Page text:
The first amendment to the Basic Law has not answered all the questions according to which the ombudsman challenged the Transitory Provisions – stated Máté Szabó. The Commissioner finds that only those regulations of the Transitory Provisions are parts of the Basic Law that are necessary for the transition from the former constitution to the new one.
The Commissioner for Fundamental Rights refused to turn to the Constitutional Court for examining whether the Government forces to achieve exclusive power. Máté Szabó held that the Commissioner had neither competence nor standards for such an enquiry.
On the basis of the experience of the on-site inspections carried out by his working group Ombudsman Máté Szabó emphasised the problems related to the payment of the wages of persons in community employment, to the consequences of not participating in community employment and to the absence of training. Relying upon his preliminary report the Commissioner for Fundamental Rights has already formulated his recommendations to the local governments concerned as well as to the competent Minister.
Access to law is one of the most important guarantees of the enforcement of the rule of law, it is however insufficient to ensure it only on a constitutional level. For those who do not possess sufficient financial resources the state shall provide legal aid so that they be able to use legal assistants necessary for the effective enforcement of their rights.
According to the Constitutional Court compulsory liability insurance, the payment of the liability insurance fees and the maintenance of the liability insurance legal relationship have the purpose to serve the financial security of lawyers and their clients; in the absence of a liability insurance legal relationship covering all members of the bar association public trust could be shattered if claims for possible damages against individual lawyers could not be settled for lack of funds.
If in the pre-trial stage of criminal proceedings the accused person is unable to pay for the services of a lawyer of his or her own choice or the lawyer prescribed by law, the defence counsel for the accused is chosen by the same authorities which are otherwise interested in the success of the accusation. The present system of appointing lawyers in such a manner does not serve the effective enforcement of fundamental constitutional rights, in particular the rights of defence – states Máté Szabó Ombudsman in his recent report on a comprehensive inquiry into the legal profession.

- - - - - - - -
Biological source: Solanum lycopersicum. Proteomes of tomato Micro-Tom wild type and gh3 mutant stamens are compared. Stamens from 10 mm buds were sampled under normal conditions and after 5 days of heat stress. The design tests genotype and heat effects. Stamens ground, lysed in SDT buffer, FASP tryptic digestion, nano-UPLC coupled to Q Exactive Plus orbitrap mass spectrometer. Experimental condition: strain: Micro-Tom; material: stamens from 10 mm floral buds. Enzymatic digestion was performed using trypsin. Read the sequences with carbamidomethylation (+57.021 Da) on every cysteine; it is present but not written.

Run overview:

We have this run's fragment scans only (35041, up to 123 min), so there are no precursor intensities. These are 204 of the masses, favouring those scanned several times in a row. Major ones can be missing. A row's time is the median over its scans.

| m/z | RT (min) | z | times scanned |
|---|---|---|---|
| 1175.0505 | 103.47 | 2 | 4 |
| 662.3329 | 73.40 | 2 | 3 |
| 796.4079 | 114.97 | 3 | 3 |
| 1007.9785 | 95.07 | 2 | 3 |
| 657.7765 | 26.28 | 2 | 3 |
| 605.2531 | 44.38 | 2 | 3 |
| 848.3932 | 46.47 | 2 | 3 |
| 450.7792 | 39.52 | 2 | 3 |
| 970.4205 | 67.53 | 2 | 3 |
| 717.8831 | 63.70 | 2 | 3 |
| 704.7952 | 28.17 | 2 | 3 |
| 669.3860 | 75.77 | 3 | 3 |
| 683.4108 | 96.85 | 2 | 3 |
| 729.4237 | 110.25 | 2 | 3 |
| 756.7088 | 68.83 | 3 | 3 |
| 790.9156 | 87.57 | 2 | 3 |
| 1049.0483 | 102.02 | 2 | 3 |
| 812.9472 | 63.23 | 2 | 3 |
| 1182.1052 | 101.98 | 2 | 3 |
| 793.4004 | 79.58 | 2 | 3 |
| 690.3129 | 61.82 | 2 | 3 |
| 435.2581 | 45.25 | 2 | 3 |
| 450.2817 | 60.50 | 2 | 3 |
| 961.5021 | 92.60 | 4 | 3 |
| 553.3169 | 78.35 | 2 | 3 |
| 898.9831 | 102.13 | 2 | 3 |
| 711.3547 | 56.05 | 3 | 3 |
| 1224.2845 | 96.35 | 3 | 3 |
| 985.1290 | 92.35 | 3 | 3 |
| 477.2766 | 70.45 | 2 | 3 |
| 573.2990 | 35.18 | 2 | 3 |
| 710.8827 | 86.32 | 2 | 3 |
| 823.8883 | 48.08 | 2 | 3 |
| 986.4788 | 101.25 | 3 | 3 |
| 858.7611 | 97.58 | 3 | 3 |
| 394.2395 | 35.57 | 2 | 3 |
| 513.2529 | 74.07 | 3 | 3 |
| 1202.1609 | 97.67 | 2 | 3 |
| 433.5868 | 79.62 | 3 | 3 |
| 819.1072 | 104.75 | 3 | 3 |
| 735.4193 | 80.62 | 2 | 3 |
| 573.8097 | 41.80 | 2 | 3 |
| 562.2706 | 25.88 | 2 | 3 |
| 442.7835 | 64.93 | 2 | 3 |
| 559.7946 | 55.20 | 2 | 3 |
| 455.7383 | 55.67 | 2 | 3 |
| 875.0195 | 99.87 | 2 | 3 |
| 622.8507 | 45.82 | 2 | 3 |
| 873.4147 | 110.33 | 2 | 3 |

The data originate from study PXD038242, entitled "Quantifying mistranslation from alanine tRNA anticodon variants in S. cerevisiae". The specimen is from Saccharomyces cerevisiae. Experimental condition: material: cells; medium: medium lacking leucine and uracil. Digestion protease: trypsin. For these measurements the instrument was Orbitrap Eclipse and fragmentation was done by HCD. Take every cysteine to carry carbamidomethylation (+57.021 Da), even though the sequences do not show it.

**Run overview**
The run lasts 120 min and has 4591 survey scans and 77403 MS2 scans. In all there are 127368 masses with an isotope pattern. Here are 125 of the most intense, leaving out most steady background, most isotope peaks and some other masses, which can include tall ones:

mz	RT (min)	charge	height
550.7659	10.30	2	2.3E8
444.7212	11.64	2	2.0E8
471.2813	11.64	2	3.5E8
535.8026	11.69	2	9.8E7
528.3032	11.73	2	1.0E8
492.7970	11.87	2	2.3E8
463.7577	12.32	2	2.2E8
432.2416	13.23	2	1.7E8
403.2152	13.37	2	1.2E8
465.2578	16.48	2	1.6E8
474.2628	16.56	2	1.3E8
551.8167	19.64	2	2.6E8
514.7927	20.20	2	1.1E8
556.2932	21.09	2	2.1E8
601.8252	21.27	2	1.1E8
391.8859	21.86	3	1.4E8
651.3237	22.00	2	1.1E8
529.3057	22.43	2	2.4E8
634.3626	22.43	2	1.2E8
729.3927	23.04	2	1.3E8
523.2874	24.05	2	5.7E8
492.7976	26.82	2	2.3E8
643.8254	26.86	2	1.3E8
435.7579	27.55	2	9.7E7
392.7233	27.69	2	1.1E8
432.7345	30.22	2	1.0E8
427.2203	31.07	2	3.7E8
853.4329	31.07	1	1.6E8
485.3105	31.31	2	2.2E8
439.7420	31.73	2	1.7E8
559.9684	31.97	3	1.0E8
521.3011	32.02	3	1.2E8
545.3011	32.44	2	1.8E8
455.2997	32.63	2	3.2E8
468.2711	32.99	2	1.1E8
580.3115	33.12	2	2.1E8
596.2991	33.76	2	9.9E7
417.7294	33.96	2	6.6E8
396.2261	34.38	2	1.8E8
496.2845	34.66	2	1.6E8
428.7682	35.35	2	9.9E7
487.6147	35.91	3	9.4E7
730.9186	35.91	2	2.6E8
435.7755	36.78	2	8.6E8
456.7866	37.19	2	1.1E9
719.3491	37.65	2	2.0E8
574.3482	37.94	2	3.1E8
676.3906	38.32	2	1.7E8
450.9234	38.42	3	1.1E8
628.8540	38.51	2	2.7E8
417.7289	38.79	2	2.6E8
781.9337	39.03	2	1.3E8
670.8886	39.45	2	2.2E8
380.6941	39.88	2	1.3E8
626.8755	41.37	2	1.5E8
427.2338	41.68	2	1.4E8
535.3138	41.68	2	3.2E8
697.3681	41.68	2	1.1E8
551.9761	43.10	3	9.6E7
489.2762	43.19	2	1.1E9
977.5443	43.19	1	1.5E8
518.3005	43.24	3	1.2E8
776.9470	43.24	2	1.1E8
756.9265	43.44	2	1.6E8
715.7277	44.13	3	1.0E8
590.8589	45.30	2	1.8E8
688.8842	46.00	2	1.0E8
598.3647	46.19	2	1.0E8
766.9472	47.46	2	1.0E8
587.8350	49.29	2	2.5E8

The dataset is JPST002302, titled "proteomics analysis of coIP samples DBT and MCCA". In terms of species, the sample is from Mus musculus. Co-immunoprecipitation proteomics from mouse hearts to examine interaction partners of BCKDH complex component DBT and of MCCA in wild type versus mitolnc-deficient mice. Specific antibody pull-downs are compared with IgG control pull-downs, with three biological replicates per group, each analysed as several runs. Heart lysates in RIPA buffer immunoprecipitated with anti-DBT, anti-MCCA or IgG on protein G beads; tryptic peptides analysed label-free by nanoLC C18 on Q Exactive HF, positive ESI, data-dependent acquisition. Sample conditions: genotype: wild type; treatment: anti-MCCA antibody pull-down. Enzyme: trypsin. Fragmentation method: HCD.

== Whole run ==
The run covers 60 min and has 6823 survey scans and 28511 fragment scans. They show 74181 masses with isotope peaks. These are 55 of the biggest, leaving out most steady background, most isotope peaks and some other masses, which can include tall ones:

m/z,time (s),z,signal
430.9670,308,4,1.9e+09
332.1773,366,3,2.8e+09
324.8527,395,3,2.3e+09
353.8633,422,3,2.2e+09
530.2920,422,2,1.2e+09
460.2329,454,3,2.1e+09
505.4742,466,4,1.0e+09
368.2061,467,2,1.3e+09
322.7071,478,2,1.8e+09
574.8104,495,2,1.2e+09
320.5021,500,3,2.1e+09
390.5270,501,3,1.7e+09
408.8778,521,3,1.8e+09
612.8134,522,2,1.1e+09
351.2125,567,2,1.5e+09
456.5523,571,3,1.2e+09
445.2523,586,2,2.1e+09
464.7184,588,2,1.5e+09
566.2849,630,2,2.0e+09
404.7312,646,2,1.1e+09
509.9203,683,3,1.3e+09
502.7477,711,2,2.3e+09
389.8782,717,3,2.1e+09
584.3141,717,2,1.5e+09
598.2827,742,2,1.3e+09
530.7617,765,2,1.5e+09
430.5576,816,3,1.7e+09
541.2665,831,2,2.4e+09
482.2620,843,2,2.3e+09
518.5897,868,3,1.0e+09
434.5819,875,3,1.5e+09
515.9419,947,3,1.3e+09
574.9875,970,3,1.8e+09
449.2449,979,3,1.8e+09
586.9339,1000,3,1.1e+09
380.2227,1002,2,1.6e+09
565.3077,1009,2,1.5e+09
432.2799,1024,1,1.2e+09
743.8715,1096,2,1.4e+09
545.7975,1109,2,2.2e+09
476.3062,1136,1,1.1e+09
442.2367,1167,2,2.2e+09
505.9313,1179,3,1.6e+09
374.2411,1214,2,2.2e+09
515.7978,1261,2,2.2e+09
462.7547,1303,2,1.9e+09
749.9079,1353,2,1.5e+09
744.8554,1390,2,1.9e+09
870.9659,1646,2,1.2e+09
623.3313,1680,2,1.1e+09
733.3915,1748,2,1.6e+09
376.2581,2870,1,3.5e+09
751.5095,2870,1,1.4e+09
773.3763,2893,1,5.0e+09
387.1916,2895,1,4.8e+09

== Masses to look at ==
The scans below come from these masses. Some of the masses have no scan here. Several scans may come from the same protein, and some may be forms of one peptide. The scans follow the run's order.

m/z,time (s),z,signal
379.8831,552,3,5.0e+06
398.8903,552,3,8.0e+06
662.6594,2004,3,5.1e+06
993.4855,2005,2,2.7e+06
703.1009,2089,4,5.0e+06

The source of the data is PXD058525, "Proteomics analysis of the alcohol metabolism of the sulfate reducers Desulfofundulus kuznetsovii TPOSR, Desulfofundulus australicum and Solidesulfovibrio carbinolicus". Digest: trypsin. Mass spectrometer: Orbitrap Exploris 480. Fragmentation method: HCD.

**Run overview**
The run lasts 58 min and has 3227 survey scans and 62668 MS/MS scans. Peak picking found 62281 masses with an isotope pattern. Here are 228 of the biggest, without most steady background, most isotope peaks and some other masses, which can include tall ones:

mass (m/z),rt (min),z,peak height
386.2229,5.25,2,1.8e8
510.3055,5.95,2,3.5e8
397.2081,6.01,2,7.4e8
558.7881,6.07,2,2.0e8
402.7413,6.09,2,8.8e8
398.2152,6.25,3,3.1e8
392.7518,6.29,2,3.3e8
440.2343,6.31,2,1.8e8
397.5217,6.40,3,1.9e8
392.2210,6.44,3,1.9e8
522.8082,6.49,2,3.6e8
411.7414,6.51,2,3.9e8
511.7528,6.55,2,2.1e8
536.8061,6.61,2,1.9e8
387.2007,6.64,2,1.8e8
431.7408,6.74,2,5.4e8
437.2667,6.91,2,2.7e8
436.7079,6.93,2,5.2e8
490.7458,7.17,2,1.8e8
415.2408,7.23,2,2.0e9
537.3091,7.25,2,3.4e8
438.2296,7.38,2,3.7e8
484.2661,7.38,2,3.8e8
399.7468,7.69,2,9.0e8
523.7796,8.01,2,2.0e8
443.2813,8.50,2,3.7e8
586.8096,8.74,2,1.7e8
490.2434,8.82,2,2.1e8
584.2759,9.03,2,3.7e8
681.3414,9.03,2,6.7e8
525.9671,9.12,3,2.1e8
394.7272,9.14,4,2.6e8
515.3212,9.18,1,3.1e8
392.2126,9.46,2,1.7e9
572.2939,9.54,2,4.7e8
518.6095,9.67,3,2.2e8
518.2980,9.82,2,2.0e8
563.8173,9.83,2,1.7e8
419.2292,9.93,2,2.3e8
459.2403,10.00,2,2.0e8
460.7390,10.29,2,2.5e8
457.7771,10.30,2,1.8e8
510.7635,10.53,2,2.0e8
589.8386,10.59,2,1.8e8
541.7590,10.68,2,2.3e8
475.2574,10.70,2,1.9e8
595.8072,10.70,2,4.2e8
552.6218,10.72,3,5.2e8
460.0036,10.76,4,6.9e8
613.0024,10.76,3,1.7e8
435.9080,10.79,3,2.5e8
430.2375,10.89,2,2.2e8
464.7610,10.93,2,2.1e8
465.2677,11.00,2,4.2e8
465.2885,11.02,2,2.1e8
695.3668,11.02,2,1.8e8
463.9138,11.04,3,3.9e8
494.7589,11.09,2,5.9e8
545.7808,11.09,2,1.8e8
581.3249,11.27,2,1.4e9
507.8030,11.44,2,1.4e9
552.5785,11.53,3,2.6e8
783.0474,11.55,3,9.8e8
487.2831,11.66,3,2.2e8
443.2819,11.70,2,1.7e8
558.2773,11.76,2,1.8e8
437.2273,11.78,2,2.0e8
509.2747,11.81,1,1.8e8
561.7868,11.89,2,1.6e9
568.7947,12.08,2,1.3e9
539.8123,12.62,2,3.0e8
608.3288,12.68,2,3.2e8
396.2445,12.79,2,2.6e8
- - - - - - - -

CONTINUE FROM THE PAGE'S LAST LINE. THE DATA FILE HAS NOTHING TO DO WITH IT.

In the course of its inquiry No.CFR-3203/2012, the Commissioner for Fundamental Rights emphasized the need for a special fundamental and human rights basic training for trainee lawyers (and possibly even for lawyers), since he considering it as essential that lawyers should have adequate professional qualifications and that the possibility of their continuous training should be ensured and controlled.
Access to defence and representation by lawyers, the equality of procedural legal instruments and the operation of lawyers without fear and outside influence are of primary importance from the point of view of the protection of the fundamental rights of individuals. These requirements were put at risk by the amendments to Act V of 2006 on Public Company Information, Company Registration and Winding-up Proceedings which entered into force on 1 March 2012, therefore the Ombudsman started an ex officio inquiry in the course of which he requested information from the Minister of Public Administration and Justice and the President of the Hungarian Bar Association.
In many cases legal counsels have great difficulties to see their clients in penitentiary institutions because of a great number of strict regulations concerning entry. Often defence counsels are notified of investigative measures only hours before they are taken, so in these cases they can hardly or not at all participate at the hearings, therefore the right of detainees to due process of law may be infringed.
The Commissioner for Fundamental Rights turned again to the Constitutional Court and requested it to examine whether the regulation of student contracts, now laid down in an Act of Parliament but unchanged in its content, is compatible with the right to freely choose one's job and profession or the right to participate in higher education. According to the Commissioner the obligatory conditions of the contract continue to constitute a disproportionate restriction of rights, in particular the stipulation of a long-term and general obligation to perform work in Hungary.
Buildings in terrible conditions, plastic bottles used instead of toilets, abused persons in detention, continuous violations of human dignity. Prof. Máté Szabó ombudsman asked the General Prosecutor, the Chief of Police of Hungary and the Minister of Internal Affairs for intervention after inspections made on the spot at Nyírbátor temporary hostel of restricted access.